Shankara on life skills

Sadhana Panchakam is one of the minor works of Adi Shankaracharya.

Concealed in its apparently asceticism-oriented exposition are many practical tips for ordinary mortals to lead an emotionally balanced, spiritual quotient, wisdom-charged life. Shankaracharya reflects on the various steps to achieve this state of mind. Whether by design or intent, almost every seemingly profound thought is followed by another which speaks about the common mistakes that everyone commits. Shankara commences with the injunction to men to read the scriptures and carry out the duties ordained by them in a spirit of dedication to the Lord, casting aside the egoistic impulse to think that they are the doers and must therefore enjoy the fruits of their labours also. Refraining from excessively indulging in material pleasures will reduce sinful actions. “Remember that with pleasure comes pain, too. Constantly endeavour to escape from this bondage of the senses,” says Shankara.

Instead of wasting time in useless, arguments with people who are blind to the higher things in life, Shankara advises mankind to resort to the companionship of men of wisdom, for such interaction not only helps in increasing one’s knowledge, but also infuses them with a positive attitude to better their lives. Cultivation of virtues like mental tranquility and equipoise in the face of life’s dualities is an indispensable aid to a faith infused, practical and wise way of life. Here, the guidance of a learned master, who is himself a man of wisdom, who has ‘walked the talk’, who can translate the scriptural declarations into tangible measures is crucial.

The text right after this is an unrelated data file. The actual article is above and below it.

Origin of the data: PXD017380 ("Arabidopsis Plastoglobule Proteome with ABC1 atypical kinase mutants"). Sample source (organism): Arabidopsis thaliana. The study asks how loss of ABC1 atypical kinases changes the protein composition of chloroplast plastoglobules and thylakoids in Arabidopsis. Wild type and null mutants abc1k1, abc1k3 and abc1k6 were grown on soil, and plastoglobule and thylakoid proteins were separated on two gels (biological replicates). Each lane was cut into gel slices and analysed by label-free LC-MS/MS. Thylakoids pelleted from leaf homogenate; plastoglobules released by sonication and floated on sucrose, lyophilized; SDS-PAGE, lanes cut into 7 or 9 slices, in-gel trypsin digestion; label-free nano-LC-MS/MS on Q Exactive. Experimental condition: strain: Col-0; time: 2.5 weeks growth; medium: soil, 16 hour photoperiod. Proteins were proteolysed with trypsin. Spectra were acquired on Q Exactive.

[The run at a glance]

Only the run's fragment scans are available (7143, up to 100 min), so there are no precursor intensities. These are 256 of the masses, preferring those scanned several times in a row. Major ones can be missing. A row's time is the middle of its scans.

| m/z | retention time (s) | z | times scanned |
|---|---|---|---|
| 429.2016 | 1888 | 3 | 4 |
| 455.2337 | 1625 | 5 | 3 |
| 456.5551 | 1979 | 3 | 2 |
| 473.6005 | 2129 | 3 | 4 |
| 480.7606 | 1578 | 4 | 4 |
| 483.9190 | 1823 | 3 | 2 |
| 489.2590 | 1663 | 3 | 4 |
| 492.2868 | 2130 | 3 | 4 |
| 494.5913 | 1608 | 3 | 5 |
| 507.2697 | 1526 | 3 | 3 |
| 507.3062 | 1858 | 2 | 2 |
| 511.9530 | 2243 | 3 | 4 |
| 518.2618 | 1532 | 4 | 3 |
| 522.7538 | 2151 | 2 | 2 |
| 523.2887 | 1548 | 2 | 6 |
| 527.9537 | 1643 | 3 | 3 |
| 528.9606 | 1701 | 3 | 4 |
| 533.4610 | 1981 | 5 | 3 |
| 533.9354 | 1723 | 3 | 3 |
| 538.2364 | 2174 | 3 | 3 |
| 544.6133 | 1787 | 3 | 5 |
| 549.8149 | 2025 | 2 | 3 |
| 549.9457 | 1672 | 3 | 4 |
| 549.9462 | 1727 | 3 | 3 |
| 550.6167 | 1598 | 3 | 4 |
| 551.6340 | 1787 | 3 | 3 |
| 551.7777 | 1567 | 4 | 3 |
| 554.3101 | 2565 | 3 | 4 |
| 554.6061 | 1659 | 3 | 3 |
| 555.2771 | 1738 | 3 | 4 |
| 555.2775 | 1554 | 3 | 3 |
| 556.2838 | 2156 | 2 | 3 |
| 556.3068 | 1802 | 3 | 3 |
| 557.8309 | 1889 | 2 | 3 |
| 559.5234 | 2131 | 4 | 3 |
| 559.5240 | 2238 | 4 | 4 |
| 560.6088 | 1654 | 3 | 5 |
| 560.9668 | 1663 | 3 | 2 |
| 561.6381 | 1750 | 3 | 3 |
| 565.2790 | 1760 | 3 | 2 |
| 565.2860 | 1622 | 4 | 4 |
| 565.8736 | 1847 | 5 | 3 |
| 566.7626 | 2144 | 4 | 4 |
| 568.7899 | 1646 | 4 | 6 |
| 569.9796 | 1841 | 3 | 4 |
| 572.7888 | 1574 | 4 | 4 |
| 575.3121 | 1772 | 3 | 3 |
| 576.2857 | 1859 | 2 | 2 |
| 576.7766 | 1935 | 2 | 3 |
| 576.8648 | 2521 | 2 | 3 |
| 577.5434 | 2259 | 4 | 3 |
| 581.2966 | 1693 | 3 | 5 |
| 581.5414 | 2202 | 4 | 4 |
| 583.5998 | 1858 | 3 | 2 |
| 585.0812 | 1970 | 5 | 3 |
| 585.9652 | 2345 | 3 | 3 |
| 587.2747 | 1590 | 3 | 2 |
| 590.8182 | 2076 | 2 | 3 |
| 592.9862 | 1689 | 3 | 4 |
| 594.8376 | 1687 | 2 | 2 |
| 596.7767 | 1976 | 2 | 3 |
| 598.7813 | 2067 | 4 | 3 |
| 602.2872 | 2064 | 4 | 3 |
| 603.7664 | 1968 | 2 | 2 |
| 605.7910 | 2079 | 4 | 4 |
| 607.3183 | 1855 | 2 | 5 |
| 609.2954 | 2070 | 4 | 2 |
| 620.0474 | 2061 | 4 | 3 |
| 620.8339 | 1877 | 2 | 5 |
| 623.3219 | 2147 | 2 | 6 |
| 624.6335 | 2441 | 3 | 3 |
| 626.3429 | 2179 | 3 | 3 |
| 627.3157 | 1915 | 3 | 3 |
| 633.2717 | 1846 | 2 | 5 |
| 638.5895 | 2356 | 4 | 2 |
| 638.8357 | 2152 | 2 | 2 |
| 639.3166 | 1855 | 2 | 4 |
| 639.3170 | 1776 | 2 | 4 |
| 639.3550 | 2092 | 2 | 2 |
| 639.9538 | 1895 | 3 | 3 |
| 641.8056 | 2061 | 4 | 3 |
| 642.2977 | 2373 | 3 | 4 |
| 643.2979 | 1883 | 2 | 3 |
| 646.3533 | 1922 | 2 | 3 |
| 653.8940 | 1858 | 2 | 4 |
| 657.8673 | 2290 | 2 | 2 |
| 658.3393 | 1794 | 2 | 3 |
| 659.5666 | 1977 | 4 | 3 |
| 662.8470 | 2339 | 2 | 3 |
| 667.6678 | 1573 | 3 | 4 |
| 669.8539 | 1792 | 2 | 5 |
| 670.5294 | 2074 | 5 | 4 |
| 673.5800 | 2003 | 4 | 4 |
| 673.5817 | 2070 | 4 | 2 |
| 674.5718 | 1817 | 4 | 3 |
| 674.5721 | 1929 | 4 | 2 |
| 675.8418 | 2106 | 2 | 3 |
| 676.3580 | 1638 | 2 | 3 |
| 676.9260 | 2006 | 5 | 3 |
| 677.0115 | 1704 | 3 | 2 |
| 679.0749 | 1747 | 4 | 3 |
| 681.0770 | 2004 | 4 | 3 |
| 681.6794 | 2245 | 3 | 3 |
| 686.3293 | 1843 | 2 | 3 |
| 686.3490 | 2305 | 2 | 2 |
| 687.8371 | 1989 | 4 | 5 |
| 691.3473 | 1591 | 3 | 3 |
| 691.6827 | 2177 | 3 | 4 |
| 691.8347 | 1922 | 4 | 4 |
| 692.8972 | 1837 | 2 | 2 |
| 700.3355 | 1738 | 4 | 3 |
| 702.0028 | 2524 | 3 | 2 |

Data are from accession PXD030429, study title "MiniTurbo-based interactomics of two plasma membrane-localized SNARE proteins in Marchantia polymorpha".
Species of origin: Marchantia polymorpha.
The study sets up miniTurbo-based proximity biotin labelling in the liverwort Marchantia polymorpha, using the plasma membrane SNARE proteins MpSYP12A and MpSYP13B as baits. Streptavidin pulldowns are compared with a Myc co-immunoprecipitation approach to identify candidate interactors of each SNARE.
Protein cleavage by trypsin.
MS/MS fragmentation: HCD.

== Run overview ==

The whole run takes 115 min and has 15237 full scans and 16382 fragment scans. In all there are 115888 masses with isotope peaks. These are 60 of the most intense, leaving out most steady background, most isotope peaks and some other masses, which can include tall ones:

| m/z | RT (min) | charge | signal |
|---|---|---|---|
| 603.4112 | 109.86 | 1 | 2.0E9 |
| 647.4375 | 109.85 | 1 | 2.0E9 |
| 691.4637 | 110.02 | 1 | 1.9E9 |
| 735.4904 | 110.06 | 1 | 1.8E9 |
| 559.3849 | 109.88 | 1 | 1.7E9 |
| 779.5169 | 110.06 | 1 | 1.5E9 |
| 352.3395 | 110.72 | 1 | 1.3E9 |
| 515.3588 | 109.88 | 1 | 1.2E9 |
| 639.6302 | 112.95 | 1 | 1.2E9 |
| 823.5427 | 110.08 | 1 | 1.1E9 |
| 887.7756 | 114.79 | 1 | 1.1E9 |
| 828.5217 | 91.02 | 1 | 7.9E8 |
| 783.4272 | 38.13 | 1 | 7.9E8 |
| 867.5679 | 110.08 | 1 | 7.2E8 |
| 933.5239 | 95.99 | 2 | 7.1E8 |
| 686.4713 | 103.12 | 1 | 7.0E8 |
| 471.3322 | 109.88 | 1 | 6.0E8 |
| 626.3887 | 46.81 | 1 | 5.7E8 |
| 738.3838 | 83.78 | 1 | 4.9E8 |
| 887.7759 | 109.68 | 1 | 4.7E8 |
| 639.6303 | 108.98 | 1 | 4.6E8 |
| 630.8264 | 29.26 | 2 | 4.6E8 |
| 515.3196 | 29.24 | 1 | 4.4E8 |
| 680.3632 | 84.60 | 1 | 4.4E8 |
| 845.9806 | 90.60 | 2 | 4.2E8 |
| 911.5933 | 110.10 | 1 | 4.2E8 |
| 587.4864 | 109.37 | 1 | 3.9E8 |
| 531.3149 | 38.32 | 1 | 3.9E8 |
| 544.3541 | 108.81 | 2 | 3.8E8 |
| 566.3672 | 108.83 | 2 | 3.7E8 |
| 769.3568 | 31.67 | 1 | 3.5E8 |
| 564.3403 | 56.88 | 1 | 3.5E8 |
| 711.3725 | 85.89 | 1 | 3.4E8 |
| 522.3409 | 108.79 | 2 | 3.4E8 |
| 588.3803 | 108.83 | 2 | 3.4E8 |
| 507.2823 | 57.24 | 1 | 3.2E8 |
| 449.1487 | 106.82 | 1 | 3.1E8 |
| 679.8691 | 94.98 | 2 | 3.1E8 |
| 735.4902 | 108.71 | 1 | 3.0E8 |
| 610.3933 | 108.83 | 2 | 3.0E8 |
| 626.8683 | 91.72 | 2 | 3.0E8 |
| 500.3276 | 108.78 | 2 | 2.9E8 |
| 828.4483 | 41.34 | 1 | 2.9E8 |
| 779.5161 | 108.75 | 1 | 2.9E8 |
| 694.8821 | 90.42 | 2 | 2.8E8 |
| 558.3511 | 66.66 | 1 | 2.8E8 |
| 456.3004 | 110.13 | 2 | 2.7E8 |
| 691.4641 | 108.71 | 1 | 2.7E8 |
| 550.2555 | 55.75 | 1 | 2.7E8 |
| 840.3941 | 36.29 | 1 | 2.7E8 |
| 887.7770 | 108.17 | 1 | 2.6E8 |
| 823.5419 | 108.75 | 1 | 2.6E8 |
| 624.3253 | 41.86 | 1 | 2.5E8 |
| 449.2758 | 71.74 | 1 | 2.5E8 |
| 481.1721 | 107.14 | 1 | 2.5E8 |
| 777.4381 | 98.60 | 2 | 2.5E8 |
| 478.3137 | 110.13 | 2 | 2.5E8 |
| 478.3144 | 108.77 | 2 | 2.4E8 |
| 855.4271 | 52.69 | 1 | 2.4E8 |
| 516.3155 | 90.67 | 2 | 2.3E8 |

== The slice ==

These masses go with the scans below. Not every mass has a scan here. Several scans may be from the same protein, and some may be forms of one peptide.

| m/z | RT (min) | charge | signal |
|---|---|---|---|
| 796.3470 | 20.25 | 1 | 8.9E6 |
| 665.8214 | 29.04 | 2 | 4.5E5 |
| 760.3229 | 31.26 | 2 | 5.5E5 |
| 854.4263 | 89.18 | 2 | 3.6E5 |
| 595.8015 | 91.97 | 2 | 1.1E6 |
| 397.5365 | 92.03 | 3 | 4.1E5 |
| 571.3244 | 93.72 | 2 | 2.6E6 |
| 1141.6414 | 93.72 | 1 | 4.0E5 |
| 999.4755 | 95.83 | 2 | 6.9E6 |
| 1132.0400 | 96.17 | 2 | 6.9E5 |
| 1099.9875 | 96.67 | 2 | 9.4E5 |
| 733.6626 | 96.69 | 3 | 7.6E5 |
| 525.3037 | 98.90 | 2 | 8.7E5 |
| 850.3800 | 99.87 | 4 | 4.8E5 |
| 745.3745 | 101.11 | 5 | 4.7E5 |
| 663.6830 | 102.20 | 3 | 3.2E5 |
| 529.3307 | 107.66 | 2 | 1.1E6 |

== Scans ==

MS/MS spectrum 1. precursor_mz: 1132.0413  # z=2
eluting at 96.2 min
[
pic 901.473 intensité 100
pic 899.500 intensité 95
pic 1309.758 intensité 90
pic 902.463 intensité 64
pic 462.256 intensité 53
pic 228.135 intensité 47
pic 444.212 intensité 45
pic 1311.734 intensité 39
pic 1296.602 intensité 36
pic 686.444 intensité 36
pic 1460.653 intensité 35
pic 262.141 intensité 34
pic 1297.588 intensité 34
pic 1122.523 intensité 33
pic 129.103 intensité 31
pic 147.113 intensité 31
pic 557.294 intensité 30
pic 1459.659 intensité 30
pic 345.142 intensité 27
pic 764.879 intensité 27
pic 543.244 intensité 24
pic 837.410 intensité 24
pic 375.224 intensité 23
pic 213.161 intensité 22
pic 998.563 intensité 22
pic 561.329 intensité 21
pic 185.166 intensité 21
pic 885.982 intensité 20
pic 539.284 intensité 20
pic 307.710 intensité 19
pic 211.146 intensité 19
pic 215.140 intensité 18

Worldly affairs are vital for existence, not to be neglected. But, when man is always immersed in them without respite, there is no time for reflection on higher matters. To justify this, men resort to twisted logic, perverse debates, etc. “Renounce your pride, quietly devote at least some time to introspection, assert your intrinsic powers of discrimination and rationalisation, shed your misconceptions and delusions and stop criticising wise men,” avers Shankara. Is not a diet prescribed for curing illnesses?

Even for this affliction of materialism, a diet of fasting, simple living, contentment (not a lazy attitude), sense control and a worldly wise awareness to be careful about the so called helping hands and kindness of others will help in great measure. When these steps are followed, a sense of calm, an inner stability and happiness prevails. This mental solitude enables man to see the divine all around him.

He realises that the world that he sees is but a projection of that one, immutable, indescribable power that controls the universe. He then proceeds in the right direction in the wisdom to better his present and future lives, and also mitigate the ill effects of his actions in previous lives. “This is a continuous process, a lifelong ‘Sadhana’, which when followed scrupulously, diligently, with faith will make man a better person,” says Adi Shankaracharya.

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